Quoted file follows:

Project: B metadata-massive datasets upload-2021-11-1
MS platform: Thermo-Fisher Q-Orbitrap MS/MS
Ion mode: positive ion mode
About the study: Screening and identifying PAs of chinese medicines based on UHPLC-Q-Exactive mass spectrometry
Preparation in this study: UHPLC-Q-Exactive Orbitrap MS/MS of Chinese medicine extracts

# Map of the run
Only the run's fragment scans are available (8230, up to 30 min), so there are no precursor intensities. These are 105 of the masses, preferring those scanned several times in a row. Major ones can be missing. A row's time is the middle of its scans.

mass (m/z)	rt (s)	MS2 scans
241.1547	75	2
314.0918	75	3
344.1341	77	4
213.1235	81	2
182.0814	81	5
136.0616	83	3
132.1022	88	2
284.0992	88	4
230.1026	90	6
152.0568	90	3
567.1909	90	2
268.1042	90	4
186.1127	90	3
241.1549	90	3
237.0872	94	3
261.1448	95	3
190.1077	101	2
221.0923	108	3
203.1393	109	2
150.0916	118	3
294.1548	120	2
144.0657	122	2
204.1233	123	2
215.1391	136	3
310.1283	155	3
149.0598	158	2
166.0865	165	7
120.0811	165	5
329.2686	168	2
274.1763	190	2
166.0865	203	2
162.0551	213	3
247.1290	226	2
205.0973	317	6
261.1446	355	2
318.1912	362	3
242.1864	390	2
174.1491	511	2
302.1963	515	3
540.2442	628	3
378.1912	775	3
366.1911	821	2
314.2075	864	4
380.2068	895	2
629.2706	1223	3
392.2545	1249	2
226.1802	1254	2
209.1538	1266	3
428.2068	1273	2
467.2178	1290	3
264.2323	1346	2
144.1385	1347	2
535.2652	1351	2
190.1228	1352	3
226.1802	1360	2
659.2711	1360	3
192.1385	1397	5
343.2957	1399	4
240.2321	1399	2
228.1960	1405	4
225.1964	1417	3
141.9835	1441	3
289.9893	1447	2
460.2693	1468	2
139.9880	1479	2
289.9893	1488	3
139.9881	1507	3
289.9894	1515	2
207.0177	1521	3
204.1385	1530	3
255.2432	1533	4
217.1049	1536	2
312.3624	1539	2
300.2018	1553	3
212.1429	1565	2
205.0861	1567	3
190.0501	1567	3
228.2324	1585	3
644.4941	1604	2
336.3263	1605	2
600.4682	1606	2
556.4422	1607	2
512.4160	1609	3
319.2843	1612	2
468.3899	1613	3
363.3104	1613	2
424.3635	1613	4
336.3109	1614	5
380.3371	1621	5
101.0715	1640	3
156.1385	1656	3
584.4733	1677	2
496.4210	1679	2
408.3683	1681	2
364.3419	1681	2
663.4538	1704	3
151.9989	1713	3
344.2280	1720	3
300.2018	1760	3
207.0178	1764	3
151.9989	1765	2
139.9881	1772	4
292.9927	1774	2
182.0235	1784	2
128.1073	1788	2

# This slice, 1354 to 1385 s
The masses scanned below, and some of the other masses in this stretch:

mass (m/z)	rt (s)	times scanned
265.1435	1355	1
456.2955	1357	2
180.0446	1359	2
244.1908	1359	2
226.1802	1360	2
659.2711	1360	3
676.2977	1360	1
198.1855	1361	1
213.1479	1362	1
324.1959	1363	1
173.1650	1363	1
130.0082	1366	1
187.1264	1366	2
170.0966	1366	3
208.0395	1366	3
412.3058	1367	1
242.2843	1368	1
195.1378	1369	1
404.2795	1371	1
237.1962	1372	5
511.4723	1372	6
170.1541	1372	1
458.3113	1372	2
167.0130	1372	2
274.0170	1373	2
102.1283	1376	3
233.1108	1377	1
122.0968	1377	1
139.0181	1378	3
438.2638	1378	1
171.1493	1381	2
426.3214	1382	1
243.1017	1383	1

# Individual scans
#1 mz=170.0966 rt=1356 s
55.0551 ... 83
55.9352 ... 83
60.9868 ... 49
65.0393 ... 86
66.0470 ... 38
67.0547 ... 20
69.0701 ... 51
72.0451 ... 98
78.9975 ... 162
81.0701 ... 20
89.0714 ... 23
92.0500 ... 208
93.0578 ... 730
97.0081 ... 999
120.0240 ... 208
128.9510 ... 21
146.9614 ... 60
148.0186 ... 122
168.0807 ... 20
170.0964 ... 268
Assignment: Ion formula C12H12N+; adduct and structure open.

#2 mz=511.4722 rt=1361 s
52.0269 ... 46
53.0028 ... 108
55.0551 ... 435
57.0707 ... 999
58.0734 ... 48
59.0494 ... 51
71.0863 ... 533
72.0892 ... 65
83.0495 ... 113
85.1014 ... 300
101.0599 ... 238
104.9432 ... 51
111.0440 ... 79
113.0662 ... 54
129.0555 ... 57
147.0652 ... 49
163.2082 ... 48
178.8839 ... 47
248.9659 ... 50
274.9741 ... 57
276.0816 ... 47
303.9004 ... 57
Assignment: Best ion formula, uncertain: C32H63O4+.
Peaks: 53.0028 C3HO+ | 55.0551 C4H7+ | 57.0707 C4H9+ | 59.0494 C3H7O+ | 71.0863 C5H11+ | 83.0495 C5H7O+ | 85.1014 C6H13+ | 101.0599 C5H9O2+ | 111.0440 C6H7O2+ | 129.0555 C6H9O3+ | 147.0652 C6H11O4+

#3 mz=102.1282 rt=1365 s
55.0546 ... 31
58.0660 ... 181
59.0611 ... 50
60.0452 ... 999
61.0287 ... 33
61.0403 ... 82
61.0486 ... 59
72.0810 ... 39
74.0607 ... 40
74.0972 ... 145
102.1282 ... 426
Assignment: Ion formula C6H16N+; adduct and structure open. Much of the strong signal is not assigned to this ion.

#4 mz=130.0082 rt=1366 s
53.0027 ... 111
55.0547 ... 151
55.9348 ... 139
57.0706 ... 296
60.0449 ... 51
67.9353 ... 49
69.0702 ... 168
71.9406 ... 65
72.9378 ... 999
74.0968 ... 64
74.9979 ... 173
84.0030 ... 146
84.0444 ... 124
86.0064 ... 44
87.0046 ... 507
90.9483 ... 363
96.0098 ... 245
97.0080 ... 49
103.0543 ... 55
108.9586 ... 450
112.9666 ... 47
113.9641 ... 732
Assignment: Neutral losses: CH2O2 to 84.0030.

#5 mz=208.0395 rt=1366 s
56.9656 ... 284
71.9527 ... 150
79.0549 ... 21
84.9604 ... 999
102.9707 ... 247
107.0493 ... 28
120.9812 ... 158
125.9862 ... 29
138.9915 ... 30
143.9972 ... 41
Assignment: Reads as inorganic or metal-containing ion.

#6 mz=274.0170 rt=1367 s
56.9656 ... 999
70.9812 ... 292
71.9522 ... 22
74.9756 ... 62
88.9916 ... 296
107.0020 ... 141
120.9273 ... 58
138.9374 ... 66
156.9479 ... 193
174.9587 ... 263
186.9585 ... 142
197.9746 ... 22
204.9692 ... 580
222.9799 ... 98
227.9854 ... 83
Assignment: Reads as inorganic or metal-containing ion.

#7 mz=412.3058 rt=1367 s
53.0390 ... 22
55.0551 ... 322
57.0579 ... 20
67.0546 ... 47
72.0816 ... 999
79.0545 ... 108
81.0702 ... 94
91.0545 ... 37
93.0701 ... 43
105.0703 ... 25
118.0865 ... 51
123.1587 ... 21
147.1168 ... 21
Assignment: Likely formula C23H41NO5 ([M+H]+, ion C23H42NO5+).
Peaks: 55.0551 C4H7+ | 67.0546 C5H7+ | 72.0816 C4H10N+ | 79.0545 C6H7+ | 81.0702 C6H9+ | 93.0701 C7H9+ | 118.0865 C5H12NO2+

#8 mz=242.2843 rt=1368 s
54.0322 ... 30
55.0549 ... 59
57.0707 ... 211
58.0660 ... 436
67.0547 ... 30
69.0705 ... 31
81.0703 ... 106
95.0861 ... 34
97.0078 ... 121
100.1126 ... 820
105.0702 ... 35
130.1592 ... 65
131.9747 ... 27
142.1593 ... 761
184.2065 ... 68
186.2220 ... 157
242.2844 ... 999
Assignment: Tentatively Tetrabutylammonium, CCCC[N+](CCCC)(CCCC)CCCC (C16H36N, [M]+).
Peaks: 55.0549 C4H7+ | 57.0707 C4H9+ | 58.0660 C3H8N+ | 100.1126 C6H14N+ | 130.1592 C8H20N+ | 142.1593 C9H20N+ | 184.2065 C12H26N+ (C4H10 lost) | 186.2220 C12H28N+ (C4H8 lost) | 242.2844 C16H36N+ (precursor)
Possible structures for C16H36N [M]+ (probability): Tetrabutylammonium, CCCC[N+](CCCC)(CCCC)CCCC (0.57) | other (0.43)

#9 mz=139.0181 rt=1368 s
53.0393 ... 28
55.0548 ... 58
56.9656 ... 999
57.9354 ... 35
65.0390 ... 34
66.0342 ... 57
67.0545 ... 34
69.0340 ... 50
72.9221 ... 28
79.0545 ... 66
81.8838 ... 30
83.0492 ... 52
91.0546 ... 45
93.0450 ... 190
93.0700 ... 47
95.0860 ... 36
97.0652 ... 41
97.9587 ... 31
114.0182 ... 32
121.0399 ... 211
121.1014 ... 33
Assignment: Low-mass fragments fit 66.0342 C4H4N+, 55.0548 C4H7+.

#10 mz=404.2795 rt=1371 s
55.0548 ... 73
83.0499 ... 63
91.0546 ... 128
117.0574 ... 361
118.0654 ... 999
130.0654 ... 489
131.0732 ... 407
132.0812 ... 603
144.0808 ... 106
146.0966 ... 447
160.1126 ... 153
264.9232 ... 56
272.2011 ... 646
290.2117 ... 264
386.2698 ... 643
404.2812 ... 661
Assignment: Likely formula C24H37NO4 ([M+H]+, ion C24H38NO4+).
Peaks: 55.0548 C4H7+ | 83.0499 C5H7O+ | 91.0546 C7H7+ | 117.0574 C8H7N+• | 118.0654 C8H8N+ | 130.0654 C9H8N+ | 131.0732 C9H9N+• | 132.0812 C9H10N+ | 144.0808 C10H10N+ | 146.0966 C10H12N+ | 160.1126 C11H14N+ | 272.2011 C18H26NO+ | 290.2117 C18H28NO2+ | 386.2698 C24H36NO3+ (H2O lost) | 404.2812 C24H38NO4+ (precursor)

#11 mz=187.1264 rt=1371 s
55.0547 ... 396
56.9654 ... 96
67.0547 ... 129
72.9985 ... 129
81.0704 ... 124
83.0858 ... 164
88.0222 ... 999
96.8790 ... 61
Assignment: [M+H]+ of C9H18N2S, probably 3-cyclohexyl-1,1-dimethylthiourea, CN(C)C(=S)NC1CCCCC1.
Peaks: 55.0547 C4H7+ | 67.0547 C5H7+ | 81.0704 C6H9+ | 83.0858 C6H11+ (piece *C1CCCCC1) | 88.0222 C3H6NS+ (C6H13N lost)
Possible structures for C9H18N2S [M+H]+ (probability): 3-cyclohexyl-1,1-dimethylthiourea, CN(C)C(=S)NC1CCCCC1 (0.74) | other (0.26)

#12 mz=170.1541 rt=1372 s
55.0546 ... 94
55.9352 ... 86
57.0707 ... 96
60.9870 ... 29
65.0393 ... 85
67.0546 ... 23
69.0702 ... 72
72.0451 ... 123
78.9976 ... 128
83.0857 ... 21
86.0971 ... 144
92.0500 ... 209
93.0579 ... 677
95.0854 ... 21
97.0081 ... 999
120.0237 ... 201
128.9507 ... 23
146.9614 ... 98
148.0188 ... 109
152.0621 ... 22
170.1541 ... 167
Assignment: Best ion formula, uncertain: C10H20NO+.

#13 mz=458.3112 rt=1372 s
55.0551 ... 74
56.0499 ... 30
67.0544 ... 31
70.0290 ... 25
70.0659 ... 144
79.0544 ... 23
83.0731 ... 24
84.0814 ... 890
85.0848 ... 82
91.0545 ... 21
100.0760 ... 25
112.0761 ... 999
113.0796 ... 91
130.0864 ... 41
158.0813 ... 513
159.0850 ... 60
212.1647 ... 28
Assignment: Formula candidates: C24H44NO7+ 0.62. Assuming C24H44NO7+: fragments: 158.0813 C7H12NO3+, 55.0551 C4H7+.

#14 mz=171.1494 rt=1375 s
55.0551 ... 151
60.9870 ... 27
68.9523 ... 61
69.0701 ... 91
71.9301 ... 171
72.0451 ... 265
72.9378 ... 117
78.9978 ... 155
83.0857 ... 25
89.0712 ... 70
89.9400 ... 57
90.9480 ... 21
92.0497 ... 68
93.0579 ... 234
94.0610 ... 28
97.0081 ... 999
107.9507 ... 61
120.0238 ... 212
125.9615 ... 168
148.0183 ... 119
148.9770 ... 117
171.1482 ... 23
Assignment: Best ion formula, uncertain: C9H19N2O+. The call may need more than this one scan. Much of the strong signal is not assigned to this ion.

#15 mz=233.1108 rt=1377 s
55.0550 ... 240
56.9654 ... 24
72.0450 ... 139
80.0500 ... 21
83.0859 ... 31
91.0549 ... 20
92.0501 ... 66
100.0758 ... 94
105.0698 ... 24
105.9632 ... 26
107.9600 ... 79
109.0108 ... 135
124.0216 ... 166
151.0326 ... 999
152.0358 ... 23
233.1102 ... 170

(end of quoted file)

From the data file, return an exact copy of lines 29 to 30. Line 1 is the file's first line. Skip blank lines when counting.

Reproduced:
294.1548	120	2
144.0657	122	2